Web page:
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What to Do If Your Fridge Stops Cooling

Is your refrigerator no longer staying cool? There are a number of reasons why your fridge may be quitting on you. Read our guide to help diagnose and fix your fridge.

Refrigerator in home kitchen stops cooling. iStock

The first thing to do is to consider the simplest explanations: Did the fridge accidentally get unplugged, or was the power shut off? Did the thermostat inadvertently get turned all the way down? Is there a big bag of frozen vegetables blocking the freezer vents?

Fridge Still Not Cooling? Follow These Steps to Diagnose & Fix it

If none of these issues exist, then it’s time to troubleshoot for some more complicated, but still fixable, problems.

Here are five other common reasons why your fridge may not be cooling, and how to address them.

Condenser coils are dusty

There are coils located under or behind the fridge that cool and condense the refrigerant. Sometimes so much dust or dirt collects on these coils that the heat can no longer be released efficiently, and it winds up in your fridge instead.

Clean off the debris with a handheld vacuum or special refrigerator coil brush and see if that resolves the problem.

The condenser fan is broken

The condenser fan is situated in a cabinet at the bottom of the fridge, near the compressor and condenser coils (note that fridge models with the coils on the back instead of the bottom won’t have a fan).

The fan’s job is to keep the compressor and coils cool, so if it breaks down, the fridge will begin to heat up. Check to see if dust or debris is present on the fan blades (which would keep them from spinning properly), and if so, gently wipe the blades clean with a towel. If the blades don’t rotate at all, the fan’s motor may need to be replaced.

The evaporator fan is broken

There’s another set of coils, called the evaporator coils, in a panel behind the freezer. Refrigerant runs through these coils and turns into gas, making them cold.

The evaporator fan’s job is to draw the cool air from these coils to circulate throughout the entire unit—first through the freezer and then the refrigerator (or fresh food compartment). If the evaporator fan motor is broken, then cool air won’t circulate properly.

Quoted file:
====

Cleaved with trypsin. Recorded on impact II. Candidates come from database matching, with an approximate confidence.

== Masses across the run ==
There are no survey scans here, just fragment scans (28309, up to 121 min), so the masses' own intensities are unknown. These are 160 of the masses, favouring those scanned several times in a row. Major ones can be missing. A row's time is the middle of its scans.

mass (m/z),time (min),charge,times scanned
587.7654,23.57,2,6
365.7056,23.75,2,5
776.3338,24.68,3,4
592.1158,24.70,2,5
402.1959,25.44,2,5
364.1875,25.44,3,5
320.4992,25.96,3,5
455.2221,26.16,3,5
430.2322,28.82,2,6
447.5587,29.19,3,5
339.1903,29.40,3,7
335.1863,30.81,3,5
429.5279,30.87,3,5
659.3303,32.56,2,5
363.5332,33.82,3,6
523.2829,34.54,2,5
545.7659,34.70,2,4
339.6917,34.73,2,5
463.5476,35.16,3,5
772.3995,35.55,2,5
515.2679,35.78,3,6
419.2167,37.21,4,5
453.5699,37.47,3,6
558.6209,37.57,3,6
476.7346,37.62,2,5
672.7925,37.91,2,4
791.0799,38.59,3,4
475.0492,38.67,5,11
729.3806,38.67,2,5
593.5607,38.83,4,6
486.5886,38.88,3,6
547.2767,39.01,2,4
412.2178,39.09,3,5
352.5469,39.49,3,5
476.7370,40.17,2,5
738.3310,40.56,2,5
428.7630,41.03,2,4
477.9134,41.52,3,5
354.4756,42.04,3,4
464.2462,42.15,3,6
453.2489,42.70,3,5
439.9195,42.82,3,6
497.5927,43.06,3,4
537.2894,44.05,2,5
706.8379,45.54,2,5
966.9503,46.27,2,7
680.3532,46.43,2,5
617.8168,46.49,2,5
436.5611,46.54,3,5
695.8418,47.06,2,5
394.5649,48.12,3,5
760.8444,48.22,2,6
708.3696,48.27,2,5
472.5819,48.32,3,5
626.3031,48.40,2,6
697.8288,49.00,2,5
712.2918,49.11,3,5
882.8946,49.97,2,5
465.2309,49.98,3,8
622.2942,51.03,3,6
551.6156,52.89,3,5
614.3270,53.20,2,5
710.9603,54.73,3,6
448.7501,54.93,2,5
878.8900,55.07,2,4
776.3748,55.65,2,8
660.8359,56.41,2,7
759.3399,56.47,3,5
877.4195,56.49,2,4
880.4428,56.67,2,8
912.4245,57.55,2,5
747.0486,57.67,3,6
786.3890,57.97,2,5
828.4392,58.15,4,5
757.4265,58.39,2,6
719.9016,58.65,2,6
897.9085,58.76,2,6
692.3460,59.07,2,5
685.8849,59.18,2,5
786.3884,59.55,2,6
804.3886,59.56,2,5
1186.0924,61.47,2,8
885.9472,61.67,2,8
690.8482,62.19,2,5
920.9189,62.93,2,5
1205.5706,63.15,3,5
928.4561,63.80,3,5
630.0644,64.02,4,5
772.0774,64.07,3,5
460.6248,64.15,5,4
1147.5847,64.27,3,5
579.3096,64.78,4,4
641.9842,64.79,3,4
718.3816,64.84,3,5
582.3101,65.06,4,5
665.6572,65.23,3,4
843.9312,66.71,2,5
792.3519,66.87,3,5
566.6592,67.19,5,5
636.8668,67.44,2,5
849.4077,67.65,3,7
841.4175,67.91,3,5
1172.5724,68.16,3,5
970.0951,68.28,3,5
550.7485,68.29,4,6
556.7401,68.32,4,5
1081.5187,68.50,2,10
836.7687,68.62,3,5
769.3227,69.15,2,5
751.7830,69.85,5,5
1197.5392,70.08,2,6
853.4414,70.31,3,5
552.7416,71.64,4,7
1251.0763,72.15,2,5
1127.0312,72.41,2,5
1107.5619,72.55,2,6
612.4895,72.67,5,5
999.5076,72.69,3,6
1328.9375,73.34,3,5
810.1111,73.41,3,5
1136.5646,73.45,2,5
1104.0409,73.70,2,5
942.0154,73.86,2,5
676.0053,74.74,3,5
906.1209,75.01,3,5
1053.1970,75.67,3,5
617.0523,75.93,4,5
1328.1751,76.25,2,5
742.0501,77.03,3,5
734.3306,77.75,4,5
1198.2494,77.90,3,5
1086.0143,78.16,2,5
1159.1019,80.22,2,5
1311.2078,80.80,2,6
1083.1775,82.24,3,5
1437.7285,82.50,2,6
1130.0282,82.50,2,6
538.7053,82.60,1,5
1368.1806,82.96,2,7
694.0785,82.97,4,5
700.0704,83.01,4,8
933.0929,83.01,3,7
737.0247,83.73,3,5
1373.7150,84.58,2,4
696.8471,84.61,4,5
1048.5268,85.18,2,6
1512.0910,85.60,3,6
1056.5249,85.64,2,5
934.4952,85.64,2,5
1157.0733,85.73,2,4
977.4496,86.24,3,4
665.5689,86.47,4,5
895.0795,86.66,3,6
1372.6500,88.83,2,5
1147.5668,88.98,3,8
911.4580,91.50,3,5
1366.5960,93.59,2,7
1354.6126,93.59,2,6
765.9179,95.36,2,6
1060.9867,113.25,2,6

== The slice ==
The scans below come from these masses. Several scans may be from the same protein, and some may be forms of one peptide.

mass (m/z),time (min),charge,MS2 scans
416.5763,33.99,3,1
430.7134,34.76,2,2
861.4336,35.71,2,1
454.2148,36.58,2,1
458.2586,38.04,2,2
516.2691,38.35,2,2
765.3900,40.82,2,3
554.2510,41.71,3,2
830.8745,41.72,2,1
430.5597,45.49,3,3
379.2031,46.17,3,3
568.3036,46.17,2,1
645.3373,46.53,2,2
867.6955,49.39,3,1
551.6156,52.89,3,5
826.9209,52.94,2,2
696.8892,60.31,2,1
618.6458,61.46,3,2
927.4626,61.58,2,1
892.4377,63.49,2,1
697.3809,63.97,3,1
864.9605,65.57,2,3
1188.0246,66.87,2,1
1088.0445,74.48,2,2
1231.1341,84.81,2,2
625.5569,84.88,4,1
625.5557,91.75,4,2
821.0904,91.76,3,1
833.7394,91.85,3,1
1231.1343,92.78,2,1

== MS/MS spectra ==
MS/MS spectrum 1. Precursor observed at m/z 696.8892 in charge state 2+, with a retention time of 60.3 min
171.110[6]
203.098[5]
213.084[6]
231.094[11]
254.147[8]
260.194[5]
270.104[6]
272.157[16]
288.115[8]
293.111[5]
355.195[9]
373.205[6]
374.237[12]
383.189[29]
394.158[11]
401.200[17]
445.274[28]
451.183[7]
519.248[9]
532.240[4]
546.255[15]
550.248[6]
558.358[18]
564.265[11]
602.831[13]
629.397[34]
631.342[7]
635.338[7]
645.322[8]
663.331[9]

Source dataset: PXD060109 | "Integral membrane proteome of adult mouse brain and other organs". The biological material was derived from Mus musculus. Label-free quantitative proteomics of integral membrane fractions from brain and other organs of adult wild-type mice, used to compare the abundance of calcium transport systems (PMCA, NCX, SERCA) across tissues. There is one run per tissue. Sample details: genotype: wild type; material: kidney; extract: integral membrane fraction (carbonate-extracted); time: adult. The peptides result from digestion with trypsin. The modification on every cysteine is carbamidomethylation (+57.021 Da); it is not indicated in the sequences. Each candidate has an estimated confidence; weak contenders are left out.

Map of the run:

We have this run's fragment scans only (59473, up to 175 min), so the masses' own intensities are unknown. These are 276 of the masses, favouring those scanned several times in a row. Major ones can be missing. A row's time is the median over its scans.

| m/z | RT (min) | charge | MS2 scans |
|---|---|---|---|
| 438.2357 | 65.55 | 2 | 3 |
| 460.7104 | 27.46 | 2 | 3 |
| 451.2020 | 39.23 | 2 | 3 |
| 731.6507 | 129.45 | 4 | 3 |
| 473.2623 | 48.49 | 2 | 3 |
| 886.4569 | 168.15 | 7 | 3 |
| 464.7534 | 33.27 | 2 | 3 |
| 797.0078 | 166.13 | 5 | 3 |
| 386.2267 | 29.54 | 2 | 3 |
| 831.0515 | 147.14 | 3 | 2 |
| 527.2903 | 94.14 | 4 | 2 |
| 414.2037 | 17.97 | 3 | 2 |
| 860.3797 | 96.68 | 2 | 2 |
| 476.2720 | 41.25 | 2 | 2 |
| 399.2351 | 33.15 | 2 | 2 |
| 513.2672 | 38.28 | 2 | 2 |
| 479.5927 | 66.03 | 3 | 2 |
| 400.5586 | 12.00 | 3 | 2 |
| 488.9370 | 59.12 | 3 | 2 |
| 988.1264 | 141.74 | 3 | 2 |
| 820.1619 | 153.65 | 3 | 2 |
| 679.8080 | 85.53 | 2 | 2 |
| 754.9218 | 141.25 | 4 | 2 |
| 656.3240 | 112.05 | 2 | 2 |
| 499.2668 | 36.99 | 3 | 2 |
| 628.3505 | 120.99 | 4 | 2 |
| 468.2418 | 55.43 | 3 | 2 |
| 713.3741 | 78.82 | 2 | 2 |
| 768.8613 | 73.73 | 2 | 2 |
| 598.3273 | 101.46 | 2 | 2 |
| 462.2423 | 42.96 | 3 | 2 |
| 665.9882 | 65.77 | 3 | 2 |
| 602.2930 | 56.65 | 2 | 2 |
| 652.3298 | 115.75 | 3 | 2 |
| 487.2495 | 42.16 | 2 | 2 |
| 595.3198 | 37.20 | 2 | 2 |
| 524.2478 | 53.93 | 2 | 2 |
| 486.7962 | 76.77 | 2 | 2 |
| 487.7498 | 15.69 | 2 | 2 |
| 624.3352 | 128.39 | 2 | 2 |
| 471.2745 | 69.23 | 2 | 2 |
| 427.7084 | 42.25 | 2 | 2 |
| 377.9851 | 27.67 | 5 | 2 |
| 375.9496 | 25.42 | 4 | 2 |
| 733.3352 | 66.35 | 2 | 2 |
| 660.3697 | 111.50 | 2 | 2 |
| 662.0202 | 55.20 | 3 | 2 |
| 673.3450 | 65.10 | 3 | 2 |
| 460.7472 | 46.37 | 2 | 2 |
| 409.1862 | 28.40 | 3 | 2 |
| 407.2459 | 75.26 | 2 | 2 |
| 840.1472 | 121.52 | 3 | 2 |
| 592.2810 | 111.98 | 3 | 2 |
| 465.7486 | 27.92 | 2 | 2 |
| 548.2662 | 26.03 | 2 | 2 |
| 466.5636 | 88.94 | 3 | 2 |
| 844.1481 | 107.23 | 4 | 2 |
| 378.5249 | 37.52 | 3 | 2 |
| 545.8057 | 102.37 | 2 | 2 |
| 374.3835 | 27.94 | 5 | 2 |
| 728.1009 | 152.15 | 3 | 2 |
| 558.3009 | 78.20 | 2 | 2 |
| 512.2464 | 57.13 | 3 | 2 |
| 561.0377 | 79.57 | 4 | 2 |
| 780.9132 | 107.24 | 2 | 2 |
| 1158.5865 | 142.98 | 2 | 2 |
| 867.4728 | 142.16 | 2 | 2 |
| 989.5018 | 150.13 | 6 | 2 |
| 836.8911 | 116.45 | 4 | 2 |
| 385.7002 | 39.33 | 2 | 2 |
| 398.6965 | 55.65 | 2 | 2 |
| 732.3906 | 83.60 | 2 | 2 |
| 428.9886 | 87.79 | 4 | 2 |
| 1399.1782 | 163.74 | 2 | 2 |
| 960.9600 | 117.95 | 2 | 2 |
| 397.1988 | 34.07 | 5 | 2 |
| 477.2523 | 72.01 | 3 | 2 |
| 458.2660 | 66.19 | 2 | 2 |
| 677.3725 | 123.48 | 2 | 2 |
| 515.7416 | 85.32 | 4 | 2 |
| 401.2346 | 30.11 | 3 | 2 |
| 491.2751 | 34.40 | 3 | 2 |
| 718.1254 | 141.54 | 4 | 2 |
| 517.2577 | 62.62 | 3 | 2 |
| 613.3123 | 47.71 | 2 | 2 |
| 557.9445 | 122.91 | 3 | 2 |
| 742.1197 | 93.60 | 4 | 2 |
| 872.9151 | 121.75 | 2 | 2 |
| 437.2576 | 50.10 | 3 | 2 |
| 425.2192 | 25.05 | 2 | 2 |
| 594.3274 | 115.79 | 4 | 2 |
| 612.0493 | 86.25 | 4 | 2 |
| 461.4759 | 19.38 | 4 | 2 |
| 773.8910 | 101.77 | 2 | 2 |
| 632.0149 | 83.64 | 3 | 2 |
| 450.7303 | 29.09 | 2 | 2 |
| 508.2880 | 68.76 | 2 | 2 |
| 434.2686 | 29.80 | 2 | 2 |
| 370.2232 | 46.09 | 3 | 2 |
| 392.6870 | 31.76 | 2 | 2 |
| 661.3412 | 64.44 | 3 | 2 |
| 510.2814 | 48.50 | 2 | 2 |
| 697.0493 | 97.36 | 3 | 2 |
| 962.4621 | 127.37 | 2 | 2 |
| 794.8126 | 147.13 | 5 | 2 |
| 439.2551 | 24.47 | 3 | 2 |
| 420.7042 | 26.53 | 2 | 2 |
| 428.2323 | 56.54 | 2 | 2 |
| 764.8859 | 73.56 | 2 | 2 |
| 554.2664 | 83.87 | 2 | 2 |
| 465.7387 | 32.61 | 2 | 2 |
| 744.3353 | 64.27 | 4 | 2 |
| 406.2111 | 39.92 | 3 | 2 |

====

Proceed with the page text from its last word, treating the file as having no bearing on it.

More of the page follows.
Sometimes you wind up with a freezer that’s still pretty cold (because that’s near where the coils are), but a fresh food compartment that isn’t cold at all (because the cool air isn’t getting pushed there). If the evaporator fan is the problem, you’ll likely need to replace the fan’s motor.

Evaporator coils are covered in frost

As mentioned above, the evaporator fan draws cool air from the evaporator coils and moves it throughout the entire unit, including the freezer. But if the fan stops working, the coils may frost over.

Remove the back panel in your freezer to see if the coils are frosted. If so, empty out the freezer and fridge, unplug the unit, and let the coils thaw for a day or two.

If the fan has been working just fine and the coils are frosted over for some other indeterminate reason, you may need to hire a professional. The frosted-over coils’ cause can range from a broken defrost thermostat to a malfunctioning defrost heater.

Air inlet damper is broken

The air inlet damper is located between the freezer and the fresh food compartment, controlling the amount of cold air that passes from the former to the latter. If the damper breaks or gets blocked, the cold air won’t circulate the way it’s supposed to.

Inspect the damper to determine whether it is opening and closing properly. If it isn’t, you’ll need to replace it with a new one.

Other issues

If your fridge is still giving you problems beyond these scenarios, it’s time to call in a repair person. The issue could be anything from a malfunctioning compressor to a defective temperature control board, which would require a professional diagnosis and intervention.